There is a stern message from the German president after the collapse of three-party talks on forming a new coalition government.
Frank-Walter Steinmeier says parties elected to parliament have a “duty” to try to form a government.
The president’s comments came after the pro-business Free Democrats pulled out of talks with Chancellor Angela Merkel’s conservative bloc and the Green party.
The collapse of the talks after four weeks of negotiations is described as unprecedented in the country’s Post-World World Two period.
Steinmeier told a media conference: “The parties that took part in the elections in September have a responsibility to Germany, in line with our laws.
“It’s not a responsibility that we can simply send back to the voters. It’s a responsbility that goes beyond individual interests and that’s not just towards voters from everyone’s own individual party.”
Steinmeier says he will meet with all political leaders in the coming days.
The president also said the parties had a responsibility to people outside of Germany, particularly to its European neighbours.
He said those countries would “not understand” that a country like Germany, with its strong economic base, has been unable to make progress in these talks.
“I expect from all a readiness to talk to make agreeing a government possible in the near future,“ he added.
Watch Steinmeier’s full address here:
The crisis emerged as the pro-business Free Democrats (FDP) unexpectedly pulled out of negotiations.
The FDP’s leader Christian Linder said they had been unable to form a “basis of trust”.
“We would be forced to give up our principles and everything we have been working for for years.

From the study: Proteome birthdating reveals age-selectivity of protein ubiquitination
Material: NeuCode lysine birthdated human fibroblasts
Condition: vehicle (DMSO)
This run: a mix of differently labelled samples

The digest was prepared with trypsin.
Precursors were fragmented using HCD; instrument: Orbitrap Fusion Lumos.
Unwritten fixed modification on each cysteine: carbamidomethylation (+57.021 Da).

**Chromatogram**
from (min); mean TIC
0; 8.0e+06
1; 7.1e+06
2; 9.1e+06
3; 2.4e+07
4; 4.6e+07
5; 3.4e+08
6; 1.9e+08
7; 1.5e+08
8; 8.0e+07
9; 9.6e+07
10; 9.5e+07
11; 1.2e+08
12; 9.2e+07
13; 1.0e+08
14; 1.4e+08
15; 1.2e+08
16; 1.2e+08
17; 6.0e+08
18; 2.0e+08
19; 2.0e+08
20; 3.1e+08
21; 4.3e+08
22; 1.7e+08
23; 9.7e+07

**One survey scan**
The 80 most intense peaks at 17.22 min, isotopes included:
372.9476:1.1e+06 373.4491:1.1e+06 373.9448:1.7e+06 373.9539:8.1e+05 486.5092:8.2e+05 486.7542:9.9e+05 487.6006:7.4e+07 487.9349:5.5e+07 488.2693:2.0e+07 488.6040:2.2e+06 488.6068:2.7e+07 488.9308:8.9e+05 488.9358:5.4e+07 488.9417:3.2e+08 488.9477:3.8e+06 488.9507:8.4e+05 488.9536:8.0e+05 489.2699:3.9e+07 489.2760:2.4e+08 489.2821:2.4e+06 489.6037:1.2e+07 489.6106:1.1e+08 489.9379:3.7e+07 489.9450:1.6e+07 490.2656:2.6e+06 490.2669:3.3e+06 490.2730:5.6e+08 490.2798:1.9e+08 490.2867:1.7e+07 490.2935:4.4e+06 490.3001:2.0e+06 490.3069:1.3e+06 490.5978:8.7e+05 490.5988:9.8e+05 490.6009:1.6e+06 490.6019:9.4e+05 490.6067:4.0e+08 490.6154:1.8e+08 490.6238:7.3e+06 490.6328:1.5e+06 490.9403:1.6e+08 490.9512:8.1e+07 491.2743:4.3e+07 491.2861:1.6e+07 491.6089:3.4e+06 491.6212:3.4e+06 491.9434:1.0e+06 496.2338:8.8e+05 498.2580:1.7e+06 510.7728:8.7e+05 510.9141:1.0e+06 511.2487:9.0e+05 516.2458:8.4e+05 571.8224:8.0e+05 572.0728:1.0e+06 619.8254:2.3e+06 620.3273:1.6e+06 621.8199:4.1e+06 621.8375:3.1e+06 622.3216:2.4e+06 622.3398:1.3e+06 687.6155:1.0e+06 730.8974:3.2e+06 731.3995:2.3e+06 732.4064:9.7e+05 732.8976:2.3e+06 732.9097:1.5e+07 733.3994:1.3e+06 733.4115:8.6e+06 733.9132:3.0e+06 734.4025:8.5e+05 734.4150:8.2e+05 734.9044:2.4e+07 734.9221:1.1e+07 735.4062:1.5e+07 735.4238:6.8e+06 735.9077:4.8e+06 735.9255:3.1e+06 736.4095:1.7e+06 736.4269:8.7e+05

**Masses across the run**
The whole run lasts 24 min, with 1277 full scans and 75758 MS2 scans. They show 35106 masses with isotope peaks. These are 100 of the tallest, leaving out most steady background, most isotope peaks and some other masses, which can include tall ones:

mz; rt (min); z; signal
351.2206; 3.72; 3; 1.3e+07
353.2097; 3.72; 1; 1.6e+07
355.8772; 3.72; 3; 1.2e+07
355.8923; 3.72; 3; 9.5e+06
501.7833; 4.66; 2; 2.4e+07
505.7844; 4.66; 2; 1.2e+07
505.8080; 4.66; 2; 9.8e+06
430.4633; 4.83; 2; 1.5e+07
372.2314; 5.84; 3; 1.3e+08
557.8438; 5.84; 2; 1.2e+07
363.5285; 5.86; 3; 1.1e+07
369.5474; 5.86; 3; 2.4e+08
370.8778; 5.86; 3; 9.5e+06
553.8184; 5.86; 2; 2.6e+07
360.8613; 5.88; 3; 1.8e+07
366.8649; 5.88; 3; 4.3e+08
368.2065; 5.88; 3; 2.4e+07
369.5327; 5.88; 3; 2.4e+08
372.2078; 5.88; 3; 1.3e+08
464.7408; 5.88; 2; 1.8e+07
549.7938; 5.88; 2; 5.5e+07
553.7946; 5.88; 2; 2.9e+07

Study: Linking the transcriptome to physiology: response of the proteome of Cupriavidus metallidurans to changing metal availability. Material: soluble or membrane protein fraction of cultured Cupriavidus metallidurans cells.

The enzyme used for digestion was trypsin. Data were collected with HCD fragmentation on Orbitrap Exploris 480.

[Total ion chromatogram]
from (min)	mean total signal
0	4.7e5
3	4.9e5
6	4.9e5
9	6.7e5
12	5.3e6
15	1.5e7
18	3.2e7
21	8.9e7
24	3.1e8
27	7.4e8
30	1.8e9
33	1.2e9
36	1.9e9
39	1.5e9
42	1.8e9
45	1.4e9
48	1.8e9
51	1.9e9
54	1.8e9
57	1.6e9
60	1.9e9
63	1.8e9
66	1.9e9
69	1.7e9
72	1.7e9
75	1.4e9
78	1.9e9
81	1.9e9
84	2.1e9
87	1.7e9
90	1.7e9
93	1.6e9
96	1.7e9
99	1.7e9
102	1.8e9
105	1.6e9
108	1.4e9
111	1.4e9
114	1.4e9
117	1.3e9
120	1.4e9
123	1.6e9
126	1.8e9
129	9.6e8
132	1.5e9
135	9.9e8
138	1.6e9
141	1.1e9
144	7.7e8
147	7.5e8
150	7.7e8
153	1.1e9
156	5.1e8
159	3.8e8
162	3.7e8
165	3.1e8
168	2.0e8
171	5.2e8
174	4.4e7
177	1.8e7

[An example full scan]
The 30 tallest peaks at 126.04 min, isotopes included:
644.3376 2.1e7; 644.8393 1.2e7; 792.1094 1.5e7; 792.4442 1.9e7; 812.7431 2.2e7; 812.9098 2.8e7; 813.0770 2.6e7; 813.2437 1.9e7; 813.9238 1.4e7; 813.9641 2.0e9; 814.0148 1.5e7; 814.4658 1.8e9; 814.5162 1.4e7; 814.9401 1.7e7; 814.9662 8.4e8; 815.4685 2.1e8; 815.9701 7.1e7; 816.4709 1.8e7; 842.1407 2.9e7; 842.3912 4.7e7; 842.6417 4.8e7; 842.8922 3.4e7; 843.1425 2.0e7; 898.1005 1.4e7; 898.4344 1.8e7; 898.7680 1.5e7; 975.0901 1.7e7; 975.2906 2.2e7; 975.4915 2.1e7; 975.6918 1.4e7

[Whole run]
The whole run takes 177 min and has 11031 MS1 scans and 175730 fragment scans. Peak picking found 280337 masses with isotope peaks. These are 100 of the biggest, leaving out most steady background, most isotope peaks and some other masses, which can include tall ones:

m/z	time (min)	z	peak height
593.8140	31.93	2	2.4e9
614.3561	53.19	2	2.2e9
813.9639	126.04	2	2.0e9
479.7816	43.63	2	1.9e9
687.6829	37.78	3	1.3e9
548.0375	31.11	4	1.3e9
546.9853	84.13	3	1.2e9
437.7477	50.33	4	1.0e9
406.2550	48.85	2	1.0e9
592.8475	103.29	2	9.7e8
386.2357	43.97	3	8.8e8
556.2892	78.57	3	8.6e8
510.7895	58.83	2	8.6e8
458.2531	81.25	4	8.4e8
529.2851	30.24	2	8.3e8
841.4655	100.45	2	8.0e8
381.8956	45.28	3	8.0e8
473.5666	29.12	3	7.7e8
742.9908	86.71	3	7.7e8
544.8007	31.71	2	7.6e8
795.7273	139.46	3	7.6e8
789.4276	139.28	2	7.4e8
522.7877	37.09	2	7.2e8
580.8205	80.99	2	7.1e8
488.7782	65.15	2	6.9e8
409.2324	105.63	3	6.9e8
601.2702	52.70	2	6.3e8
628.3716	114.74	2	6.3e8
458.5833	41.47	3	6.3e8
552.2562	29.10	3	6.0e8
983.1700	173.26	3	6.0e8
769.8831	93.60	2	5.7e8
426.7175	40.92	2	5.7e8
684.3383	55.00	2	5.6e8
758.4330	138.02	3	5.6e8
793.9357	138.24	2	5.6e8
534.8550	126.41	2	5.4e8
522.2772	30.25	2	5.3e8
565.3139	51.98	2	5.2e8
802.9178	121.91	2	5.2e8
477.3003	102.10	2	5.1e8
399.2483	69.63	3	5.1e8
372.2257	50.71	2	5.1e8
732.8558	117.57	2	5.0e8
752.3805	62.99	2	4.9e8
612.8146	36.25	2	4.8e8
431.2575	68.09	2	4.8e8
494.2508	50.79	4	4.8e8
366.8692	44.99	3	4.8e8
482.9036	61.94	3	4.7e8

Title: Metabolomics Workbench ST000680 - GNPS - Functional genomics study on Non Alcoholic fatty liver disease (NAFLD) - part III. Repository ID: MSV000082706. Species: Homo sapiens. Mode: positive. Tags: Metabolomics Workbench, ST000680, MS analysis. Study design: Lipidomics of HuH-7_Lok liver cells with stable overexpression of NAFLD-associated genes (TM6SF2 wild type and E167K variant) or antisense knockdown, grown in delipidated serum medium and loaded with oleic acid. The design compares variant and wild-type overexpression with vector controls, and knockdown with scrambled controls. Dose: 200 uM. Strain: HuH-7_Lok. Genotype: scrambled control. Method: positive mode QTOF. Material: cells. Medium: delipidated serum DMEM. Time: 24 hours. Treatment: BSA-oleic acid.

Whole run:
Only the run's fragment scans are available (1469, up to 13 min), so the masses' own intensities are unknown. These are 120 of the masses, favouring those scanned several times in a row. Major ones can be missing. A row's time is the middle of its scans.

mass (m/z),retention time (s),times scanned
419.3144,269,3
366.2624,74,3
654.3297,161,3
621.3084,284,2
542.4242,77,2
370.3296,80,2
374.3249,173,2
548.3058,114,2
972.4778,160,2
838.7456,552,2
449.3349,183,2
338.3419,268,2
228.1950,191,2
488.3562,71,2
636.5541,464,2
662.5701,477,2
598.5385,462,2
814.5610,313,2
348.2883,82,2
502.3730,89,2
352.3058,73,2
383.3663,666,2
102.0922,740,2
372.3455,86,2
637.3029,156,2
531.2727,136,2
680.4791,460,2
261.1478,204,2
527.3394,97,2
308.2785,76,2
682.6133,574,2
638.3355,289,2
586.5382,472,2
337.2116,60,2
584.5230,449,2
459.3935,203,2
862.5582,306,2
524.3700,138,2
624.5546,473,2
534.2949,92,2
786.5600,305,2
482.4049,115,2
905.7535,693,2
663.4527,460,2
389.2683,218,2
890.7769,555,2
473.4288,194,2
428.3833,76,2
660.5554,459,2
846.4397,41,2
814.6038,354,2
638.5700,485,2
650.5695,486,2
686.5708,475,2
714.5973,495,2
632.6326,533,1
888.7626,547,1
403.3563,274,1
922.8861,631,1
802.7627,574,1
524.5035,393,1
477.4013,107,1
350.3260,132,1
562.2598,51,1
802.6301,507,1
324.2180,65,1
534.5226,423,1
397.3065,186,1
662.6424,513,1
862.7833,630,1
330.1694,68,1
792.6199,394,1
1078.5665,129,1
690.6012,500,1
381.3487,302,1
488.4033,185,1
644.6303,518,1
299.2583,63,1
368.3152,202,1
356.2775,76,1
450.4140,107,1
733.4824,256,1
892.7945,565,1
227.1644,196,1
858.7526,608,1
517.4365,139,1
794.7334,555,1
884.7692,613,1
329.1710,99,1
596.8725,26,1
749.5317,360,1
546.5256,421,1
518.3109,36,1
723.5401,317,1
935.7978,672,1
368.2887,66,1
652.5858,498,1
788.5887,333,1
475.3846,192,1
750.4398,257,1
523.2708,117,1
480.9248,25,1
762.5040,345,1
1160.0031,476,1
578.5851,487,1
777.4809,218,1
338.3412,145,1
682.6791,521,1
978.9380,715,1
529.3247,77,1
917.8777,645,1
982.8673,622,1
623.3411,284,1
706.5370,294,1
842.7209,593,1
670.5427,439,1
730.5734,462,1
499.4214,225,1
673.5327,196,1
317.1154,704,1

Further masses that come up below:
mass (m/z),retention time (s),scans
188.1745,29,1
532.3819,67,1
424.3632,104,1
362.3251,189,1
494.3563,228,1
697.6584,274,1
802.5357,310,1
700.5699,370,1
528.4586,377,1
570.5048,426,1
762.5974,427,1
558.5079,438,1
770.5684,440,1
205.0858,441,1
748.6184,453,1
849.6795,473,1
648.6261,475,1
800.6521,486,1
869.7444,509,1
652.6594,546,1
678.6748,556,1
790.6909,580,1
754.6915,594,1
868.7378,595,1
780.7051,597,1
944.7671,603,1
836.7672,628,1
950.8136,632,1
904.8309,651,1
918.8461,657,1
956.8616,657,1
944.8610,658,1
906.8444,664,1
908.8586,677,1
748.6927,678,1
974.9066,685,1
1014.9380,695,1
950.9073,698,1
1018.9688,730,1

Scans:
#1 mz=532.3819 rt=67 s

“We will not abandon our voters by supporting policies that we are not really convinced of. It is better not to rule than to rule wrongly, he said.
The collapse of the talks is a set back for Merkel whose conservatives were weakened after an election they won but with a reduced number of seats.
“We believe we were on a path where we could have reached an agreement.
“Therefore – with all respect for the FDP – I regret that we could not find a common solution,” the German Chancellor said earlier.
The Social Democrats (SPD) have said they are not “available” to join a so-called grand coalition.
The party’s leader, Martin Schulz, said he was not afraid of new elections and said the public should have the chance to “assess” the current political situation.
The failure to form a government in Europe’s largest economy could have implications for the rest of the EU, especially amid difficult Brexit negotiations.
The other concern for the mainstream parties is that if fresh elections have to be called, the far-right “Alternative for Germany” (AfD) may win more than the almost 13 percent of votes it secured in September.